(to determine flow rate); flow rate control valve; and suction pump. The suction pumps
will require some sort of power supply; some particulate separators also require an
additional source of electrical power. A sampling train for gas or vapor would be similar,
except that some type of absorption or adsorption device would replace the particulate
separator. Refer again to Figure 2-5 for an example of a sampling train, in this instance,
assembled to sample for respirable dust).
e. Calibration. The accurate analysis of a contaminant's concentration in the
work environment is possible only if the volume of the air sample can be accurately
determined and the efficiency of the collection device maintained at its maximum. For
these reasons, frequent calibration of all equipment is essential. While it is important for
you to be aware of this requirement, you will probably not be required to be able to
actually calibrate the equipment. A detailed discussion of calibration techniques is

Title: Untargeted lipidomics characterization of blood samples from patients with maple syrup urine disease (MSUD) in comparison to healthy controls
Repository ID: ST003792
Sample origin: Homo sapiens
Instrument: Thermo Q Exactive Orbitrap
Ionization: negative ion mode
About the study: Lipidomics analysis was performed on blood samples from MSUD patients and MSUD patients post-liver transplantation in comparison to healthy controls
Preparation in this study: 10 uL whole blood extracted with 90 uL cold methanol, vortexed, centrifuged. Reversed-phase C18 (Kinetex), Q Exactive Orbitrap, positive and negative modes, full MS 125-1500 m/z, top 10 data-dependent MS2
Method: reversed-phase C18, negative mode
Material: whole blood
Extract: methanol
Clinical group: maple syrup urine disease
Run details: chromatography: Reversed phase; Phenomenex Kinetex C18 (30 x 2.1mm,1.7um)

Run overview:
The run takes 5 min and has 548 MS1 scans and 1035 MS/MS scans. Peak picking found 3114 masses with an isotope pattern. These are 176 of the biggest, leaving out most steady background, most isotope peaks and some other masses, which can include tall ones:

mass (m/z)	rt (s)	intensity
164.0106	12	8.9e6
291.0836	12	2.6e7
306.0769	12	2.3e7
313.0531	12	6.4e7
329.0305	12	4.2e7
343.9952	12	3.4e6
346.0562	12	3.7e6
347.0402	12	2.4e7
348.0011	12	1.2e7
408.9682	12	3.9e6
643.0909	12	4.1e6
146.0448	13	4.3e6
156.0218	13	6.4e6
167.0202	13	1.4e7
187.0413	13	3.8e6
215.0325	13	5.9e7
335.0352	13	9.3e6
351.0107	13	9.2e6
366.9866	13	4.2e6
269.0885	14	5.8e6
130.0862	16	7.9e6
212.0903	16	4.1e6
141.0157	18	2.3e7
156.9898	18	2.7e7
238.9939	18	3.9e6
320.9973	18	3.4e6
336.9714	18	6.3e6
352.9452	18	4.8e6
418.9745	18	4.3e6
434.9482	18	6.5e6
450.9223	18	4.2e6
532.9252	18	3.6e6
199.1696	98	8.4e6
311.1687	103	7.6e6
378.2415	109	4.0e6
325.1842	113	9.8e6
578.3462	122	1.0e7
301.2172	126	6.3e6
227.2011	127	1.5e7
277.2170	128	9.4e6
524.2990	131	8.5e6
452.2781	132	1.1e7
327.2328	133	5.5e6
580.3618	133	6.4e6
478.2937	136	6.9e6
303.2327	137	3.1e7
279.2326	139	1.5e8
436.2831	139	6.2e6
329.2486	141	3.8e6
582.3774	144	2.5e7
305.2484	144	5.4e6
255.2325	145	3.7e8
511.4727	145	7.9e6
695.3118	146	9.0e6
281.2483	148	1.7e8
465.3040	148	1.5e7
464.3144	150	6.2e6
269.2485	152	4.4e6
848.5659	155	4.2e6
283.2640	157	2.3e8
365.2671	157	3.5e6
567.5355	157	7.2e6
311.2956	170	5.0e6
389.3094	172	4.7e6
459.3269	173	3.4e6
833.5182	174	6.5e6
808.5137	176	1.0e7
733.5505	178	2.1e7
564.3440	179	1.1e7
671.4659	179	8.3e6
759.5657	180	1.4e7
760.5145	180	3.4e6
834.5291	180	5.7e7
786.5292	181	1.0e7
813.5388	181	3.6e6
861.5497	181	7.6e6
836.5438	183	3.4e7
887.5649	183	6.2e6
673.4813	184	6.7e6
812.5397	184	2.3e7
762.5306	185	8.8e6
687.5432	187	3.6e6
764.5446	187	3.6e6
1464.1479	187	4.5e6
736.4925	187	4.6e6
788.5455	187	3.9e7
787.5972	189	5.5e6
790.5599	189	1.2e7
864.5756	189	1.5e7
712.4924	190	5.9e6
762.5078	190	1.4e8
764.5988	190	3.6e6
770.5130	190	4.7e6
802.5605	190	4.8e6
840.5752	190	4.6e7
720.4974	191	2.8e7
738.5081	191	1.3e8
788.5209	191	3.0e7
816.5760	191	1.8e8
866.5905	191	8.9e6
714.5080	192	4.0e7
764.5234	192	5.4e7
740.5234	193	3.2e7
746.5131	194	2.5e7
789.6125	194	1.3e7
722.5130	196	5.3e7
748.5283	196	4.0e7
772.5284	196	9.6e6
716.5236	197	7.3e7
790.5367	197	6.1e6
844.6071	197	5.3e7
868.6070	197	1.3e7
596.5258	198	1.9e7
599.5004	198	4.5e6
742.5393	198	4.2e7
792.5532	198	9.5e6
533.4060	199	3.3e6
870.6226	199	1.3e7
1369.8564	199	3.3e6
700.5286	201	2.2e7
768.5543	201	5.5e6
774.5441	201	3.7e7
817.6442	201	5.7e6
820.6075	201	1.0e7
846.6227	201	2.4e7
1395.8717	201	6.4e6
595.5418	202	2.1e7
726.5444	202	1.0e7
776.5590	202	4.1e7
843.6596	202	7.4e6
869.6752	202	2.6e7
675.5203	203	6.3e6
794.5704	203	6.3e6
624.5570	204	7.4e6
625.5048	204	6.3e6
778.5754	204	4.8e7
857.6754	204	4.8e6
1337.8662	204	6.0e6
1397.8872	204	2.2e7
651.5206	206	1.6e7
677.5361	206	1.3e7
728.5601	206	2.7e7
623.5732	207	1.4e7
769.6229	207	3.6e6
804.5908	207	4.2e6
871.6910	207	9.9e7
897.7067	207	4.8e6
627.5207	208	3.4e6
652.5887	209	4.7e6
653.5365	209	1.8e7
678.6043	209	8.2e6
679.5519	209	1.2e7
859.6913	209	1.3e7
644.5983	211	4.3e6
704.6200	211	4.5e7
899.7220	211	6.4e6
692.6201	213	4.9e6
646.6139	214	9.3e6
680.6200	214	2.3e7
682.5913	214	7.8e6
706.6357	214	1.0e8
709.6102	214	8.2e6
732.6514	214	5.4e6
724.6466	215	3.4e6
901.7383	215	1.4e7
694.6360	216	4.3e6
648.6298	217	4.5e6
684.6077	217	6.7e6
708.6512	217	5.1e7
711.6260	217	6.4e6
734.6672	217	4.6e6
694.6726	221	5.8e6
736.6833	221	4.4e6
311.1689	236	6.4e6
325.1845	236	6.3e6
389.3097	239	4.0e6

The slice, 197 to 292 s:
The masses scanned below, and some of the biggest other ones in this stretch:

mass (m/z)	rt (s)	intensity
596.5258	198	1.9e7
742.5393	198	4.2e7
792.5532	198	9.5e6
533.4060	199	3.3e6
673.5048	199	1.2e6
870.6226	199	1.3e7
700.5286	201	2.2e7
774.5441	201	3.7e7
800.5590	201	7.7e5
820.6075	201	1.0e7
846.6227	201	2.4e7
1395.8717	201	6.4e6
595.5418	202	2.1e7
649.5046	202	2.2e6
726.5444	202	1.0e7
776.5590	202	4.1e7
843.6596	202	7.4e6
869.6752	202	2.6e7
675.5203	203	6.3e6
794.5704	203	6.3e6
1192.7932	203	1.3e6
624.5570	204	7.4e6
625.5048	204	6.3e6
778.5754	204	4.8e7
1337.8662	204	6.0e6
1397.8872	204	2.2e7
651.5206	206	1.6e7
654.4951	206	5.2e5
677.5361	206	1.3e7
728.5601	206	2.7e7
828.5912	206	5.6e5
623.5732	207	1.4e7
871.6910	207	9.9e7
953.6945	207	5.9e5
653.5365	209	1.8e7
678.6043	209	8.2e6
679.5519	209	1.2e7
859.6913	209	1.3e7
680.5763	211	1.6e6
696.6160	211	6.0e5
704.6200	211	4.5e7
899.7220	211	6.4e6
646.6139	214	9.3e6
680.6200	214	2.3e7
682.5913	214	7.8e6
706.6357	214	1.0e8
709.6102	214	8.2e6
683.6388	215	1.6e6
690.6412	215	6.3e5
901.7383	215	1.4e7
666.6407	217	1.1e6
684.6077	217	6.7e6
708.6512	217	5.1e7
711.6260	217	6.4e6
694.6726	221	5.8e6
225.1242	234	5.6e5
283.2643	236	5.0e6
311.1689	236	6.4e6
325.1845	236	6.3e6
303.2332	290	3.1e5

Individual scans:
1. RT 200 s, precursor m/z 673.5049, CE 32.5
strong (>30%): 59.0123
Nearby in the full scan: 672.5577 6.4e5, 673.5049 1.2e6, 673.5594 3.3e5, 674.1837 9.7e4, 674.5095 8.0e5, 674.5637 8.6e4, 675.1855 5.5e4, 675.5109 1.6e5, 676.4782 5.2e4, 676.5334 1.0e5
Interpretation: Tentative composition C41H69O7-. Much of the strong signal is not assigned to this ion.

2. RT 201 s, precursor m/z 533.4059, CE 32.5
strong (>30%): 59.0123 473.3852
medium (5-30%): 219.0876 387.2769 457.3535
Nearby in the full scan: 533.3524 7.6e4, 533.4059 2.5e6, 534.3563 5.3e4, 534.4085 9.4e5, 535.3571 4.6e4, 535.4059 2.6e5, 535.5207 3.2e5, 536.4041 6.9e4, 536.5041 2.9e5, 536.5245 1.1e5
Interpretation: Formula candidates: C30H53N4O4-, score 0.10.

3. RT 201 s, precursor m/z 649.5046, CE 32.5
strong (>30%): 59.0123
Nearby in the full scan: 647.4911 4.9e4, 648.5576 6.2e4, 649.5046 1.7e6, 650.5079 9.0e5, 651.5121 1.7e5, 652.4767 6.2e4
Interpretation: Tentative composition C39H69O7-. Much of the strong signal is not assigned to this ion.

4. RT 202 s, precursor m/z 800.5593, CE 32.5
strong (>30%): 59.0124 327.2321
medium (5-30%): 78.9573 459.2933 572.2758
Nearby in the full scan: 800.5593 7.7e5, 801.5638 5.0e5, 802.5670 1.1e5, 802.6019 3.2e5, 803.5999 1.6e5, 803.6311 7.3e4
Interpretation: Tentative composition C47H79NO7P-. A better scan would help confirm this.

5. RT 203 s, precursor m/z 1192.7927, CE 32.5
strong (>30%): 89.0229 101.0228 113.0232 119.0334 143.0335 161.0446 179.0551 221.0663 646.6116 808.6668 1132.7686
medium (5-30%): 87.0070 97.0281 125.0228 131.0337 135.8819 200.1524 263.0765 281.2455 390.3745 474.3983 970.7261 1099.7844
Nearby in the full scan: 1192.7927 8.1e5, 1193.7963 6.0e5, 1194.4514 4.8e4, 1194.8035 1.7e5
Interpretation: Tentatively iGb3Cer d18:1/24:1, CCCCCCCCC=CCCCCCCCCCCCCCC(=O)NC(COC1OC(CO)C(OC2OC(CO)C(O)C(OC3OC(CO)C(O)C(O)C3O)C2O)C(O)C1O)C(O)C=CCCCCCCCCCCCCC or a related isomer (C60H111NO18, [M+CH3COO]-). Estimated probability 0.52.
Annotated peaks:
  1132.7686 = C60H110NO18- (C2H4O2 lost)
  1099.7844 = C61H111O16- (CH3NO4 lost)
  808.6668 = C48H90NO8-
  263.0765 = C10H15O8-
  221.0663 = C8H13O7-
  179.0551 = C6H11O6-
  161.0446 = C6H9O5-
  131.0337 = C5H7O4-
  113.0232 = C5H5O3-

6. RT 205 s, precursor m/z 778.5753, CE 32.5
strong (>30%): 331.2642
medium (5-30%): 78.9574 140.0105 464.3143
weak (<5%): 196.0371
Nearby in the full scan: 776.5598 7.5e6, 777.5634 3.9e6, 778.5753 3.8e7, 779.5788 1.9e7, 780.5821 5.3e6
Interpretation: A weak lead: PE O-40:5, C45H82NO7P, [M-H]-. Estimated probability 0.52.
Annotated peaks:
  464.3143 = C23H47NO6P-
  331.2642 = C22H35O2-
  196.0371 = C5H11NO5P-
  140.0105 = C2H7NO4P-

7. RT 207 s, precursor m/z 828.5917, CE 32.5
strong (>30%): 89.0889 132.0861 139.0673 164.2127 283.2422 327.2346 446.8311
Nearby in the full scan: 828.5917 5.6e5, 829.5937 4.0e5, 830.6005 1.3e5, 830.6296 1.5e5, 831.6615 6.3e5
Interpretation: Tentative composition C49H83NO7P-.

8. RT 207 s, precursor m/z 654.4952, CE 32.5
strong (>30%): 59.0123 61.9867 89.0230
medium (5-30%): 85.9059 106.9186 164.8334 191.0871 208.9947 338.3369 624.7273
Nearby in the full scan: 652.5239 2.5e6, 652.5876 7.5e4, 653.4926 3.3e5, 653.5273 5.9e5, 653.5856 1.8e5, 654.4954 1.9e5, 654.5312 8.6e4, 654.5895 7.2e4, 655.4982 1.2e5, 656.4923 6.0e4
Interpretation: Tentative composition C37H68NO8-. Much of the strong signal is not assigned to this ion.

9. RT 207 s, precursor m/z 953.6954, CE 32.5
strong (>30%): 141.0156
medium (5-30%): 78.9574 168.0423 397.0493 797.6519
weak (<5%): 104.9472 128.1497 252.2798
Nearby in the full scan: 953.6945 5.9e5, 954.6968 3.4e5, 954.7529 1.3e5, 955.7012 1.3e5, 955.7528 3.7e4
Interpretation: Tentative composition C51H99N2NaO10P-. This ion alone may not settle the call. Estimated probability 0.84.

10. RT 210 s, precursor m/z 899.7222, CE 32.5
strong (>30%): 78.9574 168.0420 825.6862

beyond the scope of this subcourse.
Section IV. RESPIRATORY PROTECTIVE DEVICES
One of the major routes of entry for toxic substances is through inhalation.
Almost every industry has some form of respiratory hazard associated with it. Industrial
type operations carried out on Army installations have hazards too. In the field of
industrial hygiene, our primary concern is to protect the worker from exposure to
hazardous situations in the work environment. One method of eliminating an inhalation
exposure is to place a barrier between the worker's respiratory tract and the hazardous
environment. You may recall that in lesson l we referred to Pliney the Elder, who, in 60
AD, reported that a goat's bladder placed over the face could protect workers from the
hazard of working with lead (the bladder is a barrier between the worker's respiratory
tract and the hazardous environment). Respirator design has come a long way since
that time; however, the improper use of a respirator or the selection of the wrong one
can leave a worker with a false sense of security, and possibly less protection than he
might get with a goat's bladder. As a preventive medicine specialist, you may be called
upon to evaluate the use of respirators and to train employees in their proper selection,
use, and maintenance.